RICHARD GRENVILLE (1678-1727), of Wotton, married, in 1710, Hester, eldest daughter of Sir Richard Temple Bt, of Stowe, Buckinghamshire, and sister of Richard, Viscount Cobham.

On the death of her said brother, this lady, pursuant to an especial limitation in his patent of creation, became Viscountess Cobham, to her and her heirs male.

Her ladyship was further advanced, in 1749, to the dignity of Countess Temple of Stowe.

The issue of Lady Temple and Richard Grenville were,
RICHARD, her successor;
GEORGE;
William Wyndham;
James;
Henry.
The Countess died in 1752, and was succeeded by her eldest son,

RICHARD, 2nd Earl, KG (1711-79), who wedded Anne, daughter and co-heir of Thomas Chambers, of Hanworth, Middlesex, and had an only child, ELIZABETH, who died in 1742, aged four.

His lordship was succeeded by his nephew,

GEORGE, 3rd Earl, KG, KP (1753-1813), who obtained the royal sign manual, 1779, authorizing him to take the names of NUGENT and TEMPLE before that of GRENVILLE, and to sign the name of Nugent before before all titles of honour.

His lordship was created Marquess of Buckingham in 1784.

He married, in 1775, the Lady Mary Nugent, daughter of the 1st Earl Nugent, and had issue,
RICHARD, his successor;
George;
Mary.
His lordship was succeeded by his elder son,

RICHARD, 2nd Marquess, KG (1776-1839), who wedded, in 1796, the Lady Anne Brydges, daughter of James, 3rd and last Duke of Chandos.

His lordship was created, in 1822, Marquess of Chandos and DUKE OF BUCKINGHAM and CHANDOS.

His Grace was succeeded by his son,

RICHARD, 2nd Duke, KG, GCH (1797-1861), who wedded, in 1819, the Lady Mary, daughter of the 1st Marquess of Breadalbane, and had issue, with a daughter, a son and successor,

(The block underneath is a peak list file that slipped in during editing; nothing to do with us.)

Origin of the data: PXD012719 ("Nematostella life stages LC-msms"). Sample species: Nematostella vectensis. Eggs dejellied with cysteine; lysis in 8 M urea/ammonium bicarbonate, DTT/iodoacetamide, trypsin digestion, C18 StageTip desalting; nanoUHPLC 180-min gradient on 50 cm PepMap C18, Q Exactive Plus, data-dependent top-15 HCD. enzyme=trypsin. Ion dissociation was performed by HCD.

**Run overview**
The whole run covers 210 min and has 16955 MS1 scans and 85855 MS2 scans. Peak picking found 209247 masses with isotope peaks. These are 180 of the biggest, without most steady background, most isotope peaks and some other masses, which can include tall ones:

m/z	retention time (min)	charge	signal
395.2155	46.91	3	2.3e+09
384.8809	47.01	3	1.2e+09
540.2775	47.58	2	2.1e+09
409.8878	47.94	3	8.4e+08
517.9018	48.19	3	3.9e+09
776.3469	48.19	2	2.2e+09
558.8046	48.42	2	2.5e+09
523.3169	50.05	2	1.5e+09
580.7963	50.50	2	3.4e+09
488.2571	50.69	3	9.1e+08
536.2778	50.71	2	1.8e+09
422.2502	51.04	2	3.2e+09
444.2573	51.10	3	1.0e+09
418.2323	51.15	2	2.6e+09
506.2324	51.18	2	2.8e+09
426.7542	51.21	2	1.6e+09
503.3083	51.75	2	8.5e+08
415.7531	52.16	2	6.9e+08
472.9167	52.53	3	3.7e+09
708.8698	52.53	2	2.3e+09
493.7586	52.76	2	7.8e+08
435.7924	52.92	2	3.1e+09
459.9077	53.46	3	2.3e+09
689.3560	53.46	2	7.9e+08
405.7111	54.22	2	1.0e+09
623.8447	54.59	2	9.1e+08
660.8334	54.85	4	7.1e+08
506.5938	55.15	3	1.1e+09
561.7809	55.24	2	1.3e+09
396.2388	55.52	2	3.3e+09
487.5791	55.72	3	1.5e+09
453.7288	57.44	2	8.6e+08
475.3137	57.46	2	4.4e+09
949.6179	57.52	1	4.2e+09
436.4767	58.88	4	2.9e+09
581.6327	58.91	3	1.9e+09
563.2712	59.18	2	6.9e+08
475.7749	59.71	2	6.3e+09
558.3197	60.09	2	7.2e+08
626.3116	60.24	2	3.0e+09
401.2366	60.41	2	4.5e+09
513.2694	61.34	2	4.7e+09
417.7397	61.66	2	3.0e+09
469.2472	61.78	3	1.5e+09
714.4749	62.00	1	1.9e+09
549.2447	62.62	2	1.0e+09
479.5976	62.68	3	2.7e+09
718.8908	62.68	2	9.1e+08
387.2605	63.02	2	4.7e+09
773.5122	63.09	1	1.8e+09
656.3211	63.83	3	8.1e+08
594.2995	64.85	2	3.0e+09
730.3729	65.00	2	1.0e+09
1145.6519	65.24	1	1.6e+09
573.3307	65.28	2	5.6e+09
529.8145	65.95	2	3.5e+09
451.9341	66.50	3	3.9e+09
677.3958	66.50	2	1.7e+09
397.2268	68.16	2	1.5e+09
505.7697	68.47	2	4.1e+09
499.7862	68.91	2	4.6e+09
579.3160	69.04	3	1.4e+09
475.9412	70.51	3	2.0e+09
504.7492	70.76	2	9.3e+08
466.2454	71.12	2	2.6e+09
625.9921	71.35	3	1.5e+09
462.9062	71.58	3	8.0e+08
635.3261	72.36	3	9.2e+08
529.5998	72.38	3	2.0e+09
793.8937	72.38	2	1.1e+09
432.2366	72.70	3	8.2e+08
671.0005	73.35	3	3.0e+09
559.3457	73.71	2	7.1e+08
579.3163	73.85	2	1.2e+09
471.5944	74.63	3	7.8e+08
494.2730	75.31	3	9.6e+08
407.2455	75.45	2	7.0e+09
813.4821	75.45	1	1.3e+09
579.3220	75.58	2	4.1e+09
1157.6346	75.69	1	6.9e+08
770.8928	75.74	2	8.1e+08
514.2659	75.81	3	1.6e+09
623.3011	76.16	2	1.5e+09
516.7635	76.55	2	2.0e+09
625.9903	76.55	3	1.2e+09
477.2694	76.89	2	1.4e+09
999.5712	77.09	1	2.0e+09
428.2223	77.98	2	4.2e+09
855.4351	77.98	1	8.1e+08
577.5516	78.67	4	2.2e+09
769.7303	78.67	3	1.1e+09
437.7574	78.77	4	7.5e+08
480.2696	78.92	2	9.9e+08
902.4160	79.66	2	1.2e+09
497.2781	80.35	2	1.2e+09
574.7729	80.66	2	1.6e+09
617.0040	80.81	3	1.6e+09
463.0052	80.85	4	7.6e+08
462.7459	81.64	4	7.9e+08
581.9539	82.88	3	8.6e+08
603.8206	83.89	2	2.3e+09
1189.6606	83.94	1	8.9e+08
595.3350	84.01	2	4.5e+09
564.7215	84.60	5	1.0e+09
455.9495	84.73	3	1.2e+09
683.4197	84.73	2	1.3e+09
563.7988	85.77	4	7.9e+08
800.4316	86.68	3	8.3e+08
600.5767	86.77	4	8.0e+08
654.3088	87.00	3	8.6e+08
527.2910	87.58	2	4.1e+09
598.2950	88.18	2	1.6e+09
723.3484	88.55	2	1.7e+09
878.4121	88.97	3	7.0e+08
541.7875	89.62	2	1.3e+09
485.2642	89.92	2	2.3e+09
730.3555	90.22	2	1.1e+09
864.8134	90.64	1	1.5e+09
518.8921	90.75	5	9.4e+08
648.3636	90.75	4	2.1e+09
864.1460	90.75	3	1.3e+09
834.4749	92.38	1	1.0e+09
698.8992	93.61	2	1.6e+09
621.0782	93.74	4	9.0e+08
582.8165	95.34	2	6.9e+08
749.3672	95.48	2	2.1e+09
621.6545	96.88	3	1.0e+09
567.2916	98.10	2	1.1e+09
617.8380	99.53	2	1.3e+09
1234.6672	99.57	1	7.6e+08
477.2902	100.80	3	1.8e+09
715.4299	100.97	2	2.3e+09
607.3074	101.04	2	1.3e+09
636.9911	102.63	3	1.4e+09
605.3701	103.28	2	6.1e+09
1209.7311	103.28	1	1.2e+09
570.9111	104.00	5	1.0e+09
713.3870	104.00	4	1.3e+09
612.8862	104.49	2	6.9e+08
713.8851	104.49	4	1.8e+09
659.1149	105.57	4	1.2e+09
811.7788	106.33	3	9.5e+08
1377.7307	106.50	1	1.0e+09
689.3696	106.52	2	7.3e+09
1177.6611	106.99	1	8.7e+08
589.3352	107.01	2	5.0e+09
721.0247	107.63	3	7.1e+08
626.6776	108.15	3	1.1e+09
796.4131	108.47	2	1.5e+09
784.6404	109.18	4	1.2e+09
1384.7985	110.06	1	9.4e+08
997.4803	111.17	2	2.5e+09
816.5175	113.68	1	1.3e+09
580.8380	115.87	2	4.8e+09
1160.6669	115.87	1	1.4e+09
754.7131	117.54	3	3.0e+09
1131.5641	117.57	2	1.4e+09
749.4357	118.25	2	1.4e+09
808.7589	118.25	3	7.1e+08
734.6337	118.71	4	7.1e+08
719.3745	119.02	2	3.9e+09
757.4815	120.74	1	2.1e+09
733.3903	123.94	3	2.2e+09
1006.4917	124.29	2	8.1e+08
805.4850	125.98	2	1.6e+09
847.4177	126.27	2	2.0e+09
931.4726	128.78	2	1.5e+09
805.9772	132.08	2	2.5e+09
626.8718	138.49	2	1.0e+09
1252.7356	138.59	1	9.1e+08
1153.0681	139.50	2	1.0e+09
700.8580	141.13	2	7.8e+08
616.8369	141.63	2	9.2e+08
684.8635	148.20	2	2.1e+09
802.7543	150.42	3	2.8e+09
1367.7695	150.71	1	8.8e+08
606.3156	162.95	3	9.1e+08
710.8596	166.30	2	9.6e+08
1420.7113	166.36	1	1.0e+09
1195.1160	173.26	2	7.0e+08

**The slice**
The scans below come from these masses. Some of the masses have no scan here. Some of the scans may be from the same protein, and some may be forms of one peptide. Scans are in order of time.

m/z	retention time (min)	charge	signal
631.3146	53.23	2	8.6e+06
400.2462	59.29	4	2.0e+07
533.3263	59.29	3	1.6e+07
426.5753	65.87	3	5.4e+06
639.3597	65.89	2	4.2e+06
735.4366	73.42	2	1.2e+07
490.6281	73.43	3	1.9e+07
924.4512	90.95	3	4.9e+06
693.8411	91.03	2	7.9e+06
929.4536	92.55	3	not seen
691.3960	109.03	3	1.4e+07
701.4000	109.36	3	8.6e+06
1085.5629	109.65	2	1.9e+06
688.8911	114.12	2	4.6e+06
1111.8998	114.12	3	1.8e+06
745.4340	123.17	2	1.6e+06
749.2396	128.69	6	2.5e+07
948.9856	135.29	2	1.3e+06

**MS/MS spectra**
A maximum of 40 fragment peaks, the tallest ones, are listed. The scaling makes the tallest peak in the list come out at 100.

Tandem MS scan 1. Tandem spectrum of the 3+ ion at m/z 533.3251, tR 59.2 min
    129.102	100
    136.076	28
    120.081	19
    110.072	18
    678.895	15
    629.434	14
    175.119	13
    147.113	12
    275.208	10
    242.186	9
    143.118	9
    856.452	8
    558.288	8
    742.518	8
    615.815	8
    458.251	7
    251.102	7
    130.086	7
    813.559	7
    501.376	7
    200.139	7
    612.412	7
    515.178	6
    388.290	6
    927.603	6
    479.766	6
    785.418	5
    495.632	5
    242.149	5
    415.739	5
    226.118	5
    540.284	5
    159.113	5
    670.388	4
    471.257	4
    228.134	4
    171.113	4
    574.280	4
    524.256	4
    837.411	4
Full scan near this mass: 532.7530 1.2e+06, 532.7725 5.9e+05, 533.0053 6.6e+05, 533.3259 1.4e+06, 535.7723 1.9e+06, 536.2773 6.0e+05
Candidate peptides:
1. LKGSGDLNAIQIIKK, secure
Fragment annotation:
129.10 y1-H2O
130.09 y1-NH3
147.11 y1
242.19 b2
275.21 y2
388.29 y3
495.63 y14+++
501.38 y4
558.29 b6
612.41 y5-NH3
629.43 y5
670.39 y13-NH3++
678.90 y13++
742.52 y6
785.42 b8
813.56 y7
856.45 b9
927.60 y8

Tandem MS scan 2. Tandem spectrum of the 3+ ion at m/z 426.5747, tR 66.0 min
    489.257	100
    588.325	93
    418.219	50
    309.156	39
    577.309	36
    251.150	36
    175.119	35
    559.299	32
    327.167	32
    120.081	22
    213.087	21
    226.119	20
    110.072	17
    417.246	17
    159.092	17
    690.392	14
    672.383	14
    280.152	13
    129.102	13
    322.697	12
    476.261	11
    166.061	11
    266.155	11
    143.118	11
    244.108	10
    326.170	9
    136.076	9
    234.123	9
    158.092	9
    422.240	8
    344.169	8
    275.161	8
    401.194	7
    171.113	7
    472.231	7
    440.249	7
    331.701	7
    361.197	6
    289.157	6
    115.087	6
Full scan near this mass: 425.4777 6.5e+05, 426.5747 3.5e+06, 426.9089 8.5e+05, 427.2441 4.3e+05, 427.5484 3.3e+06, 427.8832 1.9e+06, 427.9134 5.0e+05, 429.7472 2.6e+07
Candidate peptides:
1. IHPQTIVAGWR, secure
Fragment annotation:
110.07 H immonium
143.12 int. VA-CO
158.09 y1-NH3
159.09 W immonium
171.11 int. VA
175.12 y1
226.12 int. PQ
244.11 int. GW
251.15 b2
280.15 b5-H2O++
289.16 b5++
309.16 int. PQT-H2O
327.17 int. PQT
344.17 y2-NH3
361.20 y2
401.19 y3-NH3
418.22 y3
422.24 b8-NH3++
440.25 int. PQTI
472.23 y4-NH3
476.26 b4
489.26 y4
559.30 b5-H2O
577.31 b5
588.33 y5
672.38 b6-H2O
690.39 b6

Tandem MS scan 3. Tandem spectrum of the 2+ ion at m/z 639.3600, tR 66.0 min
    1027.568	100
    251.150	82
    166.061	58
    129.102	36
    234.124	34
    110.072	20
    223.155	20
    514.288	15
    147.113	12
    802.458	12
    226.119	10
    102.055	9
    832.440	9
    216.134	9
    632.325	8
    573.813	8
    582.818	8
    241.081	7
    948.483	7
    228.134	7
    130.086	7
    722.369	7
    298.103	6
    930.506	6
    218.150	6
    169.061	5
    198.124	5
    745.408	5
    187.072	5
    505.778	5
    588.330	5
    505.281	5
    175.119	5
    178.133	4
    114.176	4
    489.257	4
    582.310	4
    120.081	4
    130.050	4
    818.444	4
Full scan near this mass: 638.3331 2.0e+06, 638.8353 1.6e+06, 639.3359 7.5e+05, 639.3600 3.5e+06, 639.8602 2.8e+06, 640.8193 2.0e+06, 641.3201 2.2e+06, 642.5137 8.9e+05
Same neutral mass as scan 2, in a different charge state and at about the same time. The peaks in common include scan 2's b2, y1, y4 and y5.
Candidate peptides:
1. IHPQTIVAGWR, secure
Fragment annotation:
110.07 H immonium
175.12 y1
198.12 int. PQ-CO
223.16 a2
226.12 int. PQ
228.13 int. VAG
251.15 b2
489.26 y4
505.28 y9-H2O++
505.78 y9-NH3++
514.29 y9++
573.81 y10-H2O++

RICHARD, 3rd Duke, GCSI (1823-89), who married firstly, in 1851, Caroline, daughter of Robert Harvey, and had issue,
MARY, 11th Lady Kinloss;
Anne; Caroline Jemima.
His Grace espoused secondly, in 1885, Alice, daughter of Sir Graham Graham-Montgomery Bt, though the marriage was without issue.

The titles expired on the decease of the 3rd and last Duke.

Former seat ~ Stowe House, Buckinghamshire.

Buckingham arms courtesy of European Heraldry.

Gowran Castle

THE VISCOUNTS CLIFDEN WERE THE GREATEST LANDOWNERS IN COUNTY KILKENNY, WITH 35,288 ACRES

CHARLES AGAR, of Yorkshire, married Ellis, daughter of Peter Blancheville, of County Kilkenny, and settling at Gowran, in that county, died there in 1696, and was succeeded by his son,

JAMES AGAR, of Gowran Castle, who wedded firstly, in 1692, Susannah, daughter of John Alexander, but by that lady had no issue to survive youth.

He espoused secondly, Mary, eldest daughter of Sir Henry Wemyss, of Danesfort, County Kilkenny, and had issue,
HENRY, his heir;
James;
ELLIS, cr COUNTESS OF BRANDON;
Mary.
The elder son, 

HENRY AGAR, sat in the parliament which assembled at the accession of GEORGE II, in 1727, for the borough of Gowran.

He married, in 1733, Anne, only daughter of the Rt Rev Welbore Ellis, Lord Bishop of Meath, and sister of Welbore Ellis, 1st Lord Mendip, and had issue,
JAMES, his heir;
Welbore Ellis;
CHARLES, Lord Archbishop of Dublin; cr Earl of Normanton;
Henry, in holy orders;
Diana.
Mr Agar died in 1746, and was succeeded by his eldest son,

THE RT HON JAMES AGAR MP (1735-88), of Gowran Castle, who having many years represented County Kilkenny in parliament, and filled some high official situations in Ireland, was created Baron Clifden, in 1776.